SSSI fines must be last resort NFU
By FWi staff
INCREASED fines for damaging Sites of Special Scientific Interest (SSSI) must only be used as a last resort, says the National Farmers Union.
This plea followed yesterdays Queens Speech which gave notice of the governments intention to improve the protection of SSSIs.
While details will not be confirmed until the new year, English Nature, the governments conservation watchdog, is hoping to see the maximum £5000 fine per offence increased to £20,000.
Dr Andrew Clark of the NFU told the BBC: “Running alongside protective measures I want to see assurances that they will be used as a last resort where there is no other course of action.”
He said a distinction had to be made between different types of damage.
“Im concerned that we should distinguish between deliberately damaging acts and those which happen over a period of time and are purely down to advice to manage the site or the economic rationale to manage the site.”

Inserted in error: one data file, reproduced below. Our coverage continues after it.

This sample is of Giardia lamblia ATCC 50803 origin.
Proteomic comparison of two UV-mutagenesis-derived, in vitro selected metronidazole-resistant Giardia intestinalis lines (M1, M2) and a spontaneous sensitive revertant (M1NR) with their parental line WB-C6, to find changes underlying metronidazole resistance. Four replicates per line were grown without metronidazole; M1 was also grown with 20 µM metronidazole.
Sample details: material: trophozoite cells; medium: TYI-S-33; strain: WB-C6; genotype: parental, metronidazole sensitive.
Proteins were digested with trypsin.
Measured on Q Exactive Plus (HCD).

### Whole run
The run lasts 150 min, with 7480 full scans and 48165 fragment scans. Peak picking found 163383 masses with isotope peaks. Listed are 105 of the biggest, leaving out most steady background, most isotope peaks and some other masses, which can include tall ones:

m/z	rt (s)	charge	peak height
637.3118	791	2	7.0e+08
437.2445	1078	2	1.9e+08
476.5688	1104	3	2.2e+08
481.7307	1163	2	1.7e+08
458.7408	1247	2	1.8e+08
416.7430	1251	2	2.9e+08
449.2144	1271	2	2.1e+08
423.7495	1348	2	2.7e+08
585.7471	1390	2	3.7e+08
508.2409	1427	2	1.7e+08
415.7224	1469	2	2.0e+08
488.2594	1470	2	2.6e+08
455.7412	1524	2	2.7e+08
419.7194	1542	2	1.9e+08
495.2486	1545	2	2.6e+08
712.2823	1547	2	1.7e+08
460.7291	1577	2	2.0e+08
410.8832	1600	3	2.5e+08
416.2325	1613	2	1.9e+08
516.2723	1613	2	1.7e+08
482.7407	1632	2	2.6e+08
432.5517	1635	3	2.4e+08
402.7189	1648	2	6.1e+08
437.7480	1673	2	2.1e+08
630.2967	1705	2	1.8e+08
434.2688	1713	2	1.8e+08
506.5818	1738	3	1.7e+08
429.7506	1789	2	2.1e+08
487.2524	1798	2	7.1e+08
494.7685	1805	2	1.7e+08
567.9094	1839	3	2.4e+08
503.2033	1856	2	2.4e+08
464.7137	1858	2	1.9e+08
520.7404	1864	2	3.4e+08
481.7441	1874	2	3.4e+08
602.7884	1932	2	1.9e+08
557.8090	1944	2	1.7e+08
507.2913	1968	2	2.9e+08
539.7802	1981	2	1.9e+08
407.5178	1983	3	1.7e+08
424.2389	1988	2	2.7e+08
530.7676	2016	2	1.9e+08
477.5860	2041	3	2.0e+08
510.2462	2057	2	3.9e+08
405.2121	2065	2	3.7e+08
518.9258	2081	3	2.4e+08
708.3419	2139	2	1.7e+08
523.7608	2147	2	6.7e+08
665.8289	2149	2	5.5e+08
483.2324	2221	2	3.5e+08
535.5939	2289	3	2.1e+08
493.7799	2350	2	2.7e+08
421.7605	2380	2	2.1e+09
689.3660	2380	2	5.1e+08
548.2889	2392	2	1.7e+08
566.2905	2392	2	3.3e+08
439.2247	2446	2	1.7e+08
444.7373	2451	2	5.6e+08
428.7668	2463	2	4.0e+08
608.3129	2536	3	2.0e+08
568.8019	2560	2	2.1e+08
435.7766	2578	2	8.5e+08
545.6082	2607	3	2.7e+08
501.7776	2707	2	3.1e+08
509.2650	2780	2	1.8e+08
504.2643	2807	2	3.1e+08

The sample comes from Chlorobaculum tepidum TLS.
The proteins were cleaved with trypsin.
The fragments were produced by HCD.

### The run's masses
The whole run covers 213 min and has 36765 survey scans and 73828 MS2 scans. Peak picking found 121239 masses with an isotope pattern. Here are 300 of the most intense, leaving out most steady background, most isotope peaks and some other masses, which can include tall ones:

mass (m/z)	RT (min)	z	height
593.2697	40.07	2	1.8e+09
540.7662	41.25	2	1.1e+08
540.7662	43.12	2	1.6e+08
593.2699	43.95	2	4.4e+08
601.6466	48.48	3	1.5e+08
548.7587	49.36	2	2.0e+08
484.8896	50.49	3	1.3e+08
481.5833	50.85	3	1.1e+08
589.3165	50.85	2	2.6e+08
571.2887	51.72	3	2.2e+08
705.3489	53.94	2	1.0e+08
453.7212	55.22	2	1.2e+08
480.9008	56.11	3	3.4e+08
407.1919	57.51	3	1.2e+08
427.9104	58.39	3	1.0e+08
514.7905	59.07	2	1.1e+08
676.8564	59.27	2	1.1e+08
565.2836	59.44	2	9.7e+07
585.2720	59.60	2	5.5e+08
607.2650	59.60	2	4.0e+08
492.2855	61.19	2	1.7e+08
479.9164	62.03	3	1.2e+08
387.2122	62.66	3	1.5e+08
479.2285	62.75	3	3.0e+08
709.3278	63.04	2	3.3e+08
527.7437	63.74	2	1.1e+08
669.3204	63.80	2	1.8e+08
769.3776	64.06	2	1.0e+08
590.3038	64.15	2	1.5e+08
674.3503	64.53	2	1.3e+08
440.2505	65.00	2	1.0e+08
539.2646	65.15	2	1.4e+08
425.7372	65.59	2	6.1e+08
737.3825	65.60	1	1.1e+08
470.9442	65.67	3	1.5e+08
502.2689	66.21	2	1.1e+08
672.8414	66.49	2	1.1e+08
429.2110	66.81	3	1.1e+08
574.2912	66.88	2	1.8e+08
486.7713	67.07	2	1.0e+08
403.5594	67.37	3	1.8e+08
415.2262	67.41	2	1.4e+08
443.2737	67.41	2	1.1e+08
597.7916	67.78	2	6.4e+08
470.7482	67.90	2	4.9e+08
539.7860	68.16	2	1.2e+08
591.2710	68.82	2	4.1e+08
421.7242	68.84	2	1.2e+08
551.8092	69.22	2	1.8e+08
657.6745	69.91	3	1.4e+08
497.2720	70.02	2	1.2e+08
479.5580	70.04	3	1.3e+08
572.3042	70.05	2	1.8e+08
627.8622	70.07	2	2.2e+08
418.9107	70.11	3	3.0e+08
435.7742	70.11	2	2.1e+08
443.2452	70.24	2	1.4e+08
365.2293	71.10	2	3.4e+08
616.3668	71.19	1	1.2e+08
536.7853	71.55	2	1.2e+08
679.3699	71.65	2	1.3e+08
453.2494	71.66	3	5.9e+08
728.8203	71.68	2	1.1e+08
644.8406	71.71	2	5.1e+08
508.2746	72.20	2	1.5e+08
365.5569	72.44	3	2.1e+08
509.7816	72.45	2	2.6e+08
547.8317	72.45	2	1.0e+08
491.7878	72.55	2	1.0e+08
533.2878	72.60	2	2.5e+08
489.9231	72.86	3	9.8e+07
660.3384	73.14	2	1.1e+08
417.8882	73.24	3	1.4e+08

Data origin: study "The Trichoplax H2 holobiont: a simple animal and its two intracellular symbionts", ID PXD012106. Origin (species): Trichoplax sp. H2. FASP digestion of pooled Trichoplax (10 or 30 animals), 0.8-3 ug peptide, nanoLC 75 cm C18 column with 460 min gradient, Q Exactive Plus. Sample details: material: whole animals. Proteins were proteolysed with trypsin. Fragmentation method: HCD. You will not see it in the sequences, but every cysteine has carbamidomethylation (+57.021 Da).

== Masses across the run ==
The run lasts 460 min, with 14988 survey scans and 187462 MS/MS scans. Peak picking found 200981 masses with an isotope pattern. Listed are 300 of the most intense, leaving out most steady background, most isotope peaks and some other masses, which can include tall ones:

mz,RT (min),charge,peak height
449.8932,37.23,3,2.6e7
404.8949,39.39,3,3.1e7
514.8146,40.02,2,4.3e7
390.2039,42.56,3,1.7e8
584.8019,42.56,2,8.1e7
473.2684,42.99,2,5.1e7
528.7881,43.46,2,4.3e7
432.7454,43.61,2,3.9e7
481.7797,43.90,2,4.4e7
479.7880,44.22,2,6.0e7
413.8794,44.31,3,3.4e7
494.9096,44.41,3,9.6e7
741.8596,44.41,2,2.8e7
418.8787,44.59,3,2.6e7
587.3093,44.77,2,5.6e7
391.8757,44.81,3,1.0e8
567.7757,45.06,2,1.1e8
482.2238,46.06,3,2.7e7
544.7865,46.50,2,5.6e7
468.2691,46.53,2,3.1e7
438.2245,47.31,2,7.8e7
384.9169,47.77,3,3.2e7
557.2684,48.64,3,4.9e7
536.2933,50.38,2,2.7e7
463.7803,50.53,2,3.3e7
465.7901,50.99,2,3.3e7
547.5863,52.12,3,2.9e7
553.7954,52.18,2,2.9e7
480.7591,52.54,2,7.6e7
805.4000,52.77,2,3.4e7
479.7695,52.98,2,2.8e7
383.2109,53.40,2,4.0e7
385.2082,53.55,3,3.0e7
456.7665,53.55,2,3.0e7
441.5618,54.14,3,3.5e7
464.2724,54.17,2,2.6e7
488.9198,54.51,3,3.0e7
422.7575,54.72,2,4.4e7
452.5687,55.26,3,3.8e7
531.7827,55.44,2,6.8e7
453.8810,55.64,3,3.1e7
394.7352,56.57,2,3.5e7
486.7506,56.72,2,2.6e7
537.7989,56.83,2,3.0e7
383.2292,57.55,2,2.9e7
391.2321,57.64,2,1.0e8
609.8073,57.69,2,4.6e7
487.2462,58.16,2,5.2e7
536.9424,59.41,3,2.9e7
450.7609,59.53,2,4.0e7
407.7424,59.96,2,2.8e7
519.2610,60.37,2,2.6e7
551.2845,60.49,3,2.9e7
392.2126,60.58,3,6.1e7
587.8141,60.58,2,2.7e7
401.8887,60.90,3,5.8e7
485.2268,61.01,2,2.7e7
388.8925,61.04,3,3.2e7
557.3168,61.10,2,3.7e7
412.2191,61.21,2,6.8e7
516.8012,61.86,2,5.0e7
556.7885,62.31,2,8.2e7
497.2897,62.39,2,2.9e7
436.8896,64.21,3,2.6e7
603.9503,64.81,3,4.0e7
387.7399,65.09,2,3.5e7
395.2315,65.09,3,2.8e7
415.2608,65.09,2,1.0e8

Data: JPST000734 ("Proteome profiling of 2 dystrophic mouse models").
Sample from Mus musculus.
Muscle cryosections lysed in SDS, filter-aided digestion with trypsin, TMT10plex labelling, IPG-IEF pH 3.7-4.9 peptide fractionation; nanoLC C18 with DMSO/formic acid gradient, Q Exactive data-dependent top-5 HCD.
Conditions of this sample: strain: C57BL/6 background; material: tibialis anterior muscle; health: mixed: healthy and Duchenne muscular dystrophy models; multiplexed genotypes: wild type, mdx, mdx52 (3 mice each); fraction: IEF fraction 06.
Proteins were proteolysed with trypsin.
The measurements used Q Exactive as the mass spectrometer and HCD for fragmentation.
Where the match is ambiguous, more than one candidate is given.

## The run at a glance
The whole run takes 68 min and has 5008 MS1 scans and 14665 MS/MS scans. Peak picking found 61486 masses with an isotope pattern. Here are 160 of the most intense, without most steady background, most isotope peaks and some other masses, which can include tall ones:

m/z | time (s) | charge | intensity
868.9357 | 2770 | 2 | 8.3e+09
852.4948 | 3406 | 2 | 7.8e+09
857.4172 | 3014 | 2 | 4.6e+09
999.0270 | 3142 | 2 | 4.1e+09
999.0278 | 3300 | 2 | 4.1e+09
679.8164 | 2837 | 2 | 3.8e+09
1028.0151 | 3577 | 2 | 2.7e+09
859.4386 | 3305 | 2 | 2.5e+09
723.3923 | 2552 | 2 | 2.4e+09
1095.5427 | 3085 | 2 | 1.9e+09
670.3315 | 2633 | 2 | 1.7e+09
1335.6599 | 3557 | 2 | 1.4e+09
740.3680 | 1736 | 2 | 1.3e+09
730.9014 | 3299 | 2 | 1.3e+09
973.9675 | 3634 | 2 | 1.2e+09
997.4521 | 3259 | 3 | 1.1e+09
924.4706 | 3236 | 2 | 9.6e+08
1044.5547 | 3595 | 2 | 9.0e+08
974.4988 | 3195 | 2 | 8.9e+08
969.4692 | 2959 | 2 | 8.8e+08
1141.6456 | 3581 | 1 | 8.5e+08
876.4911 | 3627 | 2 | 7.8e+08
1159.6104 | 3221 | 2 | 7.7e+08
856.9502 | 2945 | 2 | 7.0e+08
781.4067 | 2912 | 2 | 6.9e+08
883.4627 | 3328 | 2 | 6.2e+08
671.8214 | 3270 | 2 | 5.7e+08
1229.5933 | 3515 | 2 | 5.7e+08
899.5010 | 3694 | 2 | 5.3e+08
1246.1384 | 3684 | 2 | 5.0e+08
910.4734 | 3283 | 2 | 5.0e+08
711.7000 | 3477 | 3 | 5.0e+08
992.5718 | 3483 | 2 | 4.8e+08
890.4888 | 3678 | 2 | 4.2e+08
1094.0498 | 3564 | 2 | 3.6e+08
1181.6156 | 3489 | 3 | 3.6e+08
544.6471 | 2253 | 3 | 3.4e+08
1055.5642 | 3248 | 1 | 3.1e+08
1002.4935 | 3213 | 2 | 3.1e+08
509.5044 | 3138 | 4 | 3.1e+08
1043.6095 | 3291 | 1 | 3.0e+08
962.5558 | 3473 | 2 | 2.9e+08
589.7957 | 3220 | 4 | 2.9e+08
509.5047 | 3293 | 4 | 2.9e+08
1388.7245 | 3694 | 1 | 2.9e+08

Dr Clark called for targeted incentive payments and management agreements to improve SSSIs. He said there must be positive incentives to ensure a site was a real asset rather than something imposed on farmers.
There are more than 4000 SSSIs covering more than 1 million hectares
- Queens Speech promises right to roam, FWi, yesterday (17 November, 1999)
- Call to scrap SSSI payment scheme, FWi, 31 July, 1998
- Hill sheep put SSSI at risk, FWi, 10 June, 1998